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Will Afghanistan operation finish the Taliban?

By Channel 4 News

Updated on 12 February 2010

At the start of Operation Moshtarak, the biggest military land offensive since the 2001 Afghan invasion, Colonel Richard Kemp predicts the advance of the British army will be slow - but the operation will succeed.

British soldier in Afghanistan (Reuters)

Colonel Richard Kemp is the former commander of British troops in Afghanistan

We are on the eve of Operation Moshtarak, by far the largest air-ground offensive ever launched by Nato in Afghanistan.
View Operation Moshtarak in a larger map The combined Nato and Afghan forces must first clear out the Taliban. That will not be an easy task. Following General McChrystal’s iron policy of prioritising protection of the local population and minimising civilian deaths over and above destroying the enemy, the operation has been signalled for months. This is intended to tell the Taliban that a sledge-hammer is coming their way: "stand aside or you’ll be crushed".  The hope: that less committed insurgents will not resist the coalition onslaught.

That will happen, and many will simply continue their normal way of life as farmers and tradespeople, leaving the Kalashnikov under the bed. Others will stand and fight. Or more accurately: plant improvised explosive devices, booby traps and mines, then lay up in ambush positions and snipe and machine-gun our troops before melting away through the well-recced rat-runs and irrigation canals that criss-cross the whole area.

The novel tactic of ensuring the enemy know we are coming has already been heavily criticised by our army of armchair generals, and that will intensify as we take casualties. It goes against the vital military principle of surprise.

But British General Nick Carter, who is commanding the operation, is no fool. He is right to adopt this approach, and he knows also that you cannot disguise the target or time-frame of such a massive operation in the environment of central Helmand. He understands only too well that though most members of the Afghan National Army are loyal and professional soldiers, they have been extensively infiltrated by Taliban sympathisers and the details of any jointly planned large-scale operation will be revealed to the enemy.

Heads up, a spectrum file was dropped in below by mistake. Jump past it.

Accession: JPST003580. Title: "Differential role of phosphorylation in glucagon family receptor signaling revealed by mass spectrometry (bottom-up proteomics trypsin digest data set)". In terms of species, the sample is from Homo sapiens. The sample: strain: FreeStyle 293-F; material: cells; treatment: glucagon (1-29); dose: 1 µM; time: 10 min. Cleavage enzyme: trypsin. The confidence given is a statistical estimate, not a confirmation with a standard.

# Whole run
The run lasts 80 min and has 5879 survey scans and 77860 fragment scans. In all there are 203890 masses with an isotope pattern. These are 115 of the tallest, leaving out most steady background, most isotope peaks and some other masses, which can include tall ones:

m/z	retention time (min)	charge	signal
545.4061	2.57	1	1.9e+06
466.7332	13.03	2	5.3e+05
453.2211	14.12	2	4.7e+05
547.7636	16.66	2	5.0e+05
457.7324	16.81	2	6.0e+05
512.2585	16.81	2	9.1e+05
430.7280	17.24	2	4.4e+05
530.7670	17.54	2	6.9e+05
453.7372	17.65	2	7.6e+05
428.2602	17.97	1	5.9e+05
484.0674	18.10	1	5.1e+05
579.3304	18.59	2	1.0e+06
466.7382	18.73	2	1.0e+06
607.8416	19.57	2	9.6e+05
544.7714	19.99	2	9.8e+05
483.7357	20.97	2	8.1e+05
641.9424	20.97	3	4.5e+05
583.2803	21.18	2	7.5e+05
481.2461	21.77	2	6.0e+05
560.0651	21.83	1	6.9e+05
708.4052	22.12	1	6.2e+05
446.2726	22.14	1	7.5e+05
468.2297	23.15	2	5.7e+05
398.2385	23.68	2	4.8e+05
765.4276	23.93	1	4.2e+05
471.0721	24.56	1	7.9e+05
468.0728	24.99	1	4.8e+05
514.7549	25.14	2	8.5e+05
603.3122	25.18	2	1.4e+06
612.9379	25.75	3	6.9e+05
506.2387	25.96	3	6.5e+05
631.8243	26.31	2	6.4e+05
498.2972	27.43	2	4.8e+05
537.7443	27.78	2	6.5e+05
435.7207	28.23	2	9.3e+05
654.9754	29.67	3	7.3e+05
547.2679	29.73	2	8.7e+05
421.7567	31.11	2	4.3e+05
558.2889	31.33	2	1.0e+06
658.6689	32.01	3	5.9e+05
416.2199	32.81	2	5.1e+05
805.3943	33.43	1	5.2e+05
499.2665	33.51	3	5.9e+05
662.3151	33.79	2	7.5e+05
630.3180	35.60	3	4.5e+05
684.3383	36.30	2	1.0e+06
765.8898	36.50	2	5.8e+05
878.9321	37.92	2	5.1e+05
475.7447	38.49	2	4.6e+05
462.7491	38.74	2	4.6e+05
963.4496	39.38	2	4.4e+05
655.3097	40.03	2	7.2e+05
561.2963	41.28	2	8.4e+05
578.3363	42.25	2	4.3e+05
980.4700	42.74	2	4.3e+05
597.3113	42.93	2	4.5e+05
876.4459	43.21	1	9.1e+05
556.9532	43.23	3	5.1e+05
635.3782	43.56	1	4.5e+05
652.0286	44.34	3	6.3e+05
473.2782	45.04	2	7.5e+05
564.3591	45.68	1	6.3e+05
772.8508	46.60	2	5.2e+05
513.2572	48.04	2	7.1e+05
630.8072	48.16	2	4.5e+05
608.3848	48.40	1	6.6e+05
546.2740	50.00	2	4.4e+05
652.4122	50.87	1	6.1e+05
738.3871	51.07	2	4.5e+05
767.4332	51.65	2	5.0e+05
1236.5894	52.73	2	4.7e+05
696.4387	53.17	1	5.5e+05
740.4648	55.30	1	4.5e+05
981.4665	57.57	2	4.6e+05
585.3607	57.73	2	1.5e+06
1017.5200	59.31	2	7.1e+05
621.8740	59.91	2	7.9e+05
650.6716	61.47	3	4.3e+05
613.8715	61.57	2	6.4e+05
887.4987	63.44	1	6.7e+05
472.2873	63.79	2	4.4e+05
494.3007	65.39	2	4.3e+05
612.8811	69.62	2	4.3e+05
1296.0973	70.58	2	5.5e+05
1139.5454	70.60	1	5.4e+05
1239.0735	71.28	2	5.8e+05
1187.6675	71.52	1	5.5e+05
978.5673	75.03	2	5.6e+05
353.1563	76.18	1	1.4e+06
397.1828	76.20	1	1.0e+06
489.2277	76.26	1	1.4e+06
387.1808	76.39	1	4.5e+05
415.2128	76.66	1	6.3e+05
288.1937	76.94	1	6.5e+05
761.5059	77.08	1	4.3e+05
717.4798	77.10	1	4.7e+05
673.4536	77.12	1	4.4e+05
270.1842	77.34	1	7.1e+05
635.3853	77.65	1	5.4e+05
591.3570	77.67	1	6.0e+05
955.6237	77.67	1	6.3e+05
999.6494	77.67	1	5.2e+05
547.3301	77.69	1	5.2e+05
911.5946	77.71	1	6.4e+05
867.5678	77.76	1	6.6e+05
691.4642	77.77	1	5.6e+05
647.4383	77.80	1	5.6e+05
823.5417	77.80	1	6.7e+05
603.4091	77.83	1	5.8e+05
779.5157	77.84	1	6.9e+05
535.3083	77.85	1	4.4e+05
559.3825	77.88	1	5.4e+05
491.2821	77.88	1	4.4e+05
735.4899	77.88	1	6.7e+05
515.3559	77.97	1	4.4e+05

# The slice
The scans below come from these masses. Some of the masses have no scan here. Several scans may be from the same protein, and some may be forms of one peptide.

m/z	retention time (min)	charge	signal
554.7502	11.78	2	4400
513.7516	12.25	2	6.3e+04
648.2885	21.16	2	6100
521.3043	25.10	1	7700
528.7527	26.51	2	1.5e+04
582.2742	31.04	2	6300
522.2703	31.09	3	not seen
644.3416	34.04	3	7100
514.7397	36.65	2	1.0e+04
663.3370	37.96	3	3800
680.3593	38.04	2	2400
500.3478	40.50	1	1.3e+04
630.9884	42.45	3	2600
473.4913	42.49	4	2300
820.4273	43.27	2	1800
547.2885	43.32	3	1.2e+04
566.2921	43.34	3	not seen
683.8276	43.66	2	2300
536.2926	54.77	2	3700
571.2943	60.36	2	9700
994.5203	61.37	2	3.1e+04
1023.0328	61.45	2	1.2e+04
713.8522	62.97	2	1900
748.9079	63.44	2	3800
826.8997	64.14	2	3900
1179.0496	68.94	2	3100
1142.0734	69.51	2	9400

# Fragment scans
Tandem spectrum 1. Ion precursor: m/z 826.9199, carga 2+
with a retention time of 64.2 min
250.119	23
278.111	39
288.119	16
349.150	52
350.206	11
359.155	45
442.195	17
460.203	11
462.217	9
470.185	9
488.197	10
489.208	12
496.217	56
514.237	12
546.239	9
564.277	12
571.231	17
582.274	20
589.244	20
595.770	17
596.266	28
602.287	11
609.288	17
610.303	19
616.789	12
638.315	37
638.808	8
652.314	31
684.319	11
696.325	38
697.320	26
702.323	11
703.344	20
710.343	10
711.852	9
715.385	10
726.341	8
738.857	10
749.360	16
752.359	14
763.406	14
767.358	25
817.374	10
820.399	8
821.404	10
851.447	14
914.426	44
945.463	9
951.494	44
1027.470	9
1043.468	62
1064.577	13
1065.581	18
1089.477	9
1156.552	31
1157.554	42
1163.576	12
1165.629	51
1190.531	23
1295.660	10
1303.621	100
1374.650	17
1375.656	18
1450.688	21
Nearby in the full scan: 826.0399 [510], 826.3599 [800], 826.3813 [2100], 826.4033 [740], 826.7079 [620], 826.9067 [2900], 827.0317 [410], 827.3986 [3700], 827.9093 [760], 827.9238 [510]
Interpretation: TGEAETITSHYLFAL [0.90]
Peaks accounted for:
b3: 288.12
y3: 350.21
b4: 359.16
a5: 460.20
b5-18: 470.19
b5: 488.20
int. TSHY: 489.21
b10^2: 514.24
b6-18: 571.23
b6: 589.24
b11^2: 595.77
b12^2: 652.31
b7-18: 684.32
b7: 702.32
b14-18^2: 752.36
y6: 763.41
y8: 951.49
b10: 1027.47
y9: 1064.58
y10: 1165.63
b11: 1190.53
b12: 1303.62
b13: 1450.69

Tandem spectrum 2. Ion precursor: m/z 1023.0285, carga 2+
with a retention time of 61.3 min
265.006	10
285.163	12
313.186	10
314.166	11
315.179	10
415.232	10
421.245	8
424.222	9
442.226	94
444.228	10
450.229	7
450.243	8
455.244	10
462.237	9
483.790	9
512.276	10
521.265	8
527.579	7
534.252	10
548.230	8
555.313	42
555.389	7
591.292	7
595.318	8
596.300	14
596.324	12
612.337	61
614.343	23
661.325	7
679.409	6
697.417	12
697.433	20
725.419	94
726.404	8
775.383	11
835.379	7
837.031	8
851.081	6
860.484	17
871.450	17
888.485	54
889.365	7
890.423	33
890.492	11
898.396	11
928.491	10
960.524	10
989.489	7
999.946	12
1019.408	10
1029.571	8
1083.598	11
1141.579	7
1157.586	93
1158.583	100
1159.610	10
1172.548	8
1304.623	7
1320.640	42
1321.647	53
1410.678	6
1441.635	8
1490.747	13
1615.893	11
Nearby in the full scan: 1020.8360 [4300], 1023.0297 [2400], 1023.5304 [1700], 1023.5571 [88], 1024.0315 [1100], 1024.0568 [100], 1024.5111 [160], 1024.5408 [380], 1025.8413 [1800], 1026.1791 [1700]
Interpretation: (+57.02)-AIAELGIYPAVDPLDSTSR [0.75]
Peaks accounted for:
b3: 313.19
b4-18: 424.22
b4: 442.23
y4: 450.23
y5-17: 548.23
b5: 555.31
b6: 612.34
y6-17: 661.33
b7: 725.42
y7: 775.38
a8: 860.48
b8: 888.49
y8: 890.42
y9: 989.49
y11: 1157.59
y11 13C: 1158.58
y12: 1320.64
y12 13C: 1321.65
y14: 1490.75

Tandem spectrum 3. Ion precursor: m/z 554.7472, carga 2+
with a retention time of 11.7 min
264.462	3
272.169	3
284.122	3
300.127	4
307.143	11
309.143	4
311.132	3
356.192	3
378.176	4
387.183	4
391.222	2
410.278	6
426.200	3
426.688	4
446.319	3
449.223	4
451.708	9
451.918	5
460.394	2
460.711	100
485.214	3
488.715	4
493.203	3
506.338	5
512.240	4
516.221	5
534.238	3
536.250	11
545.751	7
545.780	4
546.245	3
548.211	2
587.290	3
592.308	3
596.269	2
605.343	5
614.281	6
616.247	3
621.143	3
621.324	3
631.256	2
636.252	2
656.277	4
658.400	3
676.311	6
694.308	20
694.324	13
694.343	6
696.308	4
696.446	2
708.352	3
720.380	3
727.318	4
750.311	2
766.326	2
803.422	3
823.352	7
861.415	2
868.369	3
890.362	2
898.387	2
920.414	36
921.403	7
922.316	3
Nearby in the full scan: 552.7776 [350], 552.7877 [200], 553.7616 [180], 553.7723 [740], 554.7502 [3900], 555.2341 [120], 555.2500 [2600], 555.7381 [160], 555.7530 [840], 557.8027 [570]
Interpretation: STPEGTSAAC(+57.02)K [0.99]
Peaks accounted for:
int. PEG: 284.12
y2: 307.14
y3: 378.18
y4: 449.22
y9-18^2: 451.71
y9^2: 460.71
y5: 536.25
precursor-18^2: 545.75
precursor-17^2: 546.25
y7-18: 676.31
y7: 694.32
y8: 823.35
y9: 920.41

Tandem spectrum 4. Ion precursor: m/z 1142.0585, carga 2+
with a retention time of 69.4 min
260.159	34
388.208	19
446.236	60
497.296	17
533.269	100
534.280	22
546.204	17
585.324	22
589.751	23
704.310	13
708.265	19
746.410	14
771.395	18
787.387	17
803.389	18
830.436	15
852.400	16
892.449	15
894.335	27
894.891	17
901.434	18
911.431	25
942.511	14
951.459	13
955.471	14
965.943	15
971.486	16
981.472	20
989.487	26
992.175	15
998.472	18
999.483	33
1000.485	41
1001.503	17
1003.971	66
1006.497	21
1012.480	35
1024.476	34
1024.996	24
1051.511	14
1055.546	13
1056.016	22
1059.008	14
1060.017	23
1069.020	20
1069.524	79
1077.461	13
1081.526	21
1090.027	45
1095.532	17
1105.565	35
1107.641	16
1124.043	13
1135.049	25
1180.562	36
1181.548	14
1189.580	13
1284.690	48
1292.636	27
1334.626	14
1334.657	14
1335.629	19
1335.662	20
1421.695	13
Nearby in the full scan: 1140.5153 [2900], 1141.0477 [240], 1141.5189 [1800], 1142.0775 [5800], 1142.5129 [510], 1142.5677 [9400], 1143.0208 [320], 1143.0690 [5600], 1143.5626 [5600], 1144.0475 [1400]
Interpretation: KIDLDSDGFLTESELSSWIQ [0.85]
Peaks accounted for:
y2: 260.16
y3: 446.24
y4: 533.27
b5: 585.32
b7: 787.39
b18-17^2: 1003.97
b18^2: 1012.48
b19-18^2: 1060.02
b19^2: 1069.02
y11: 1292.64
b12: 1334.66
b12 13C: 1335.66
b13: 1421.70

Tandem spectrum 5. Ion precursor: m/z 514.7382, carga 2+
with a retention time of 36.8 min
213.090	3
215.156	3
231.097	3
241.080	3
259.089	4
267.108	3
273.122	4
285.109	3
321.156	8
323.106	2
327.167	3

Moshtarak will succeed. After the preliminary "shaping" operations in which the operational area is cordoned and vital intelligence gathered about the enemy’s dispositions and intentions, there will be a few days’ hard fighting during the decisive phase of the assault. The advance will be slow as our forces methodically check every inch of the ground they have to cross for mines, booby traps and roadside bombs.

General McChrystal’s insistence on rigid rules of engagement will be exploited by the Taliban as they hide behind the civilian population, attack from mosques, schools and hospitals, and force young children to lay improvised explosive devices and throw grenades at our troops.

Our commanders believe we have adequate resources to provide long-term security in the newly liberated areas. This will be provided predominantly by the increasingly capable and numerous Afghan National Army, backed up by Nato forces and supported by our air power and specialist technicians.

None of this will completely block Taliban re-infiltration into the area or stop some of the farmers from taking their rifles out from under their beds and having a go. On some level, violence will continue, with the Taliban desperate to prove they have not really been beaten. But the people will no longer be subjected to the unfettered ruthlessness and extremes of sharia terror dispensed by the heartless and fanatical Taliban.

The real test will be the extent to which the Afghan police can be controlled and prevented from imposing their own corrupt rule on the hapless population. And the ability of Mark Sedwill, the new Nato civilian commander, to focus resources and political effort into the reconstruction and economic development so vital to winning and retaining Afghan hearts and minds.

Operation Moshtarak may well herald the beginning of the end for the Taliban’s hegemony in much of Helmand and Kandahar provinces. But if President Obama’s massive investment in this war is to pay dividends by the end of 2011 - as it must - there is still a huge mountain to climb.

Aside from 2010's ever-building military campaign, the government in Kabul must undergo radical reform. Without it, there is no hope that we can ever leave the heavy lifting to the Afghan national security forces as our current strategy demands. Led by a corrupt regime that cannot inspire loyalty or proper leadership, these forces would simply collapse.

Equally pressing is the need to get our act together with our Pakistani allies. The challenge is to remove the Pakistan government support that is so valuable to the Afghan Taliban, and to develop a properly coordinated cross-border strategy for combating the extremist menace that threatens both states as well as the whole of the western world.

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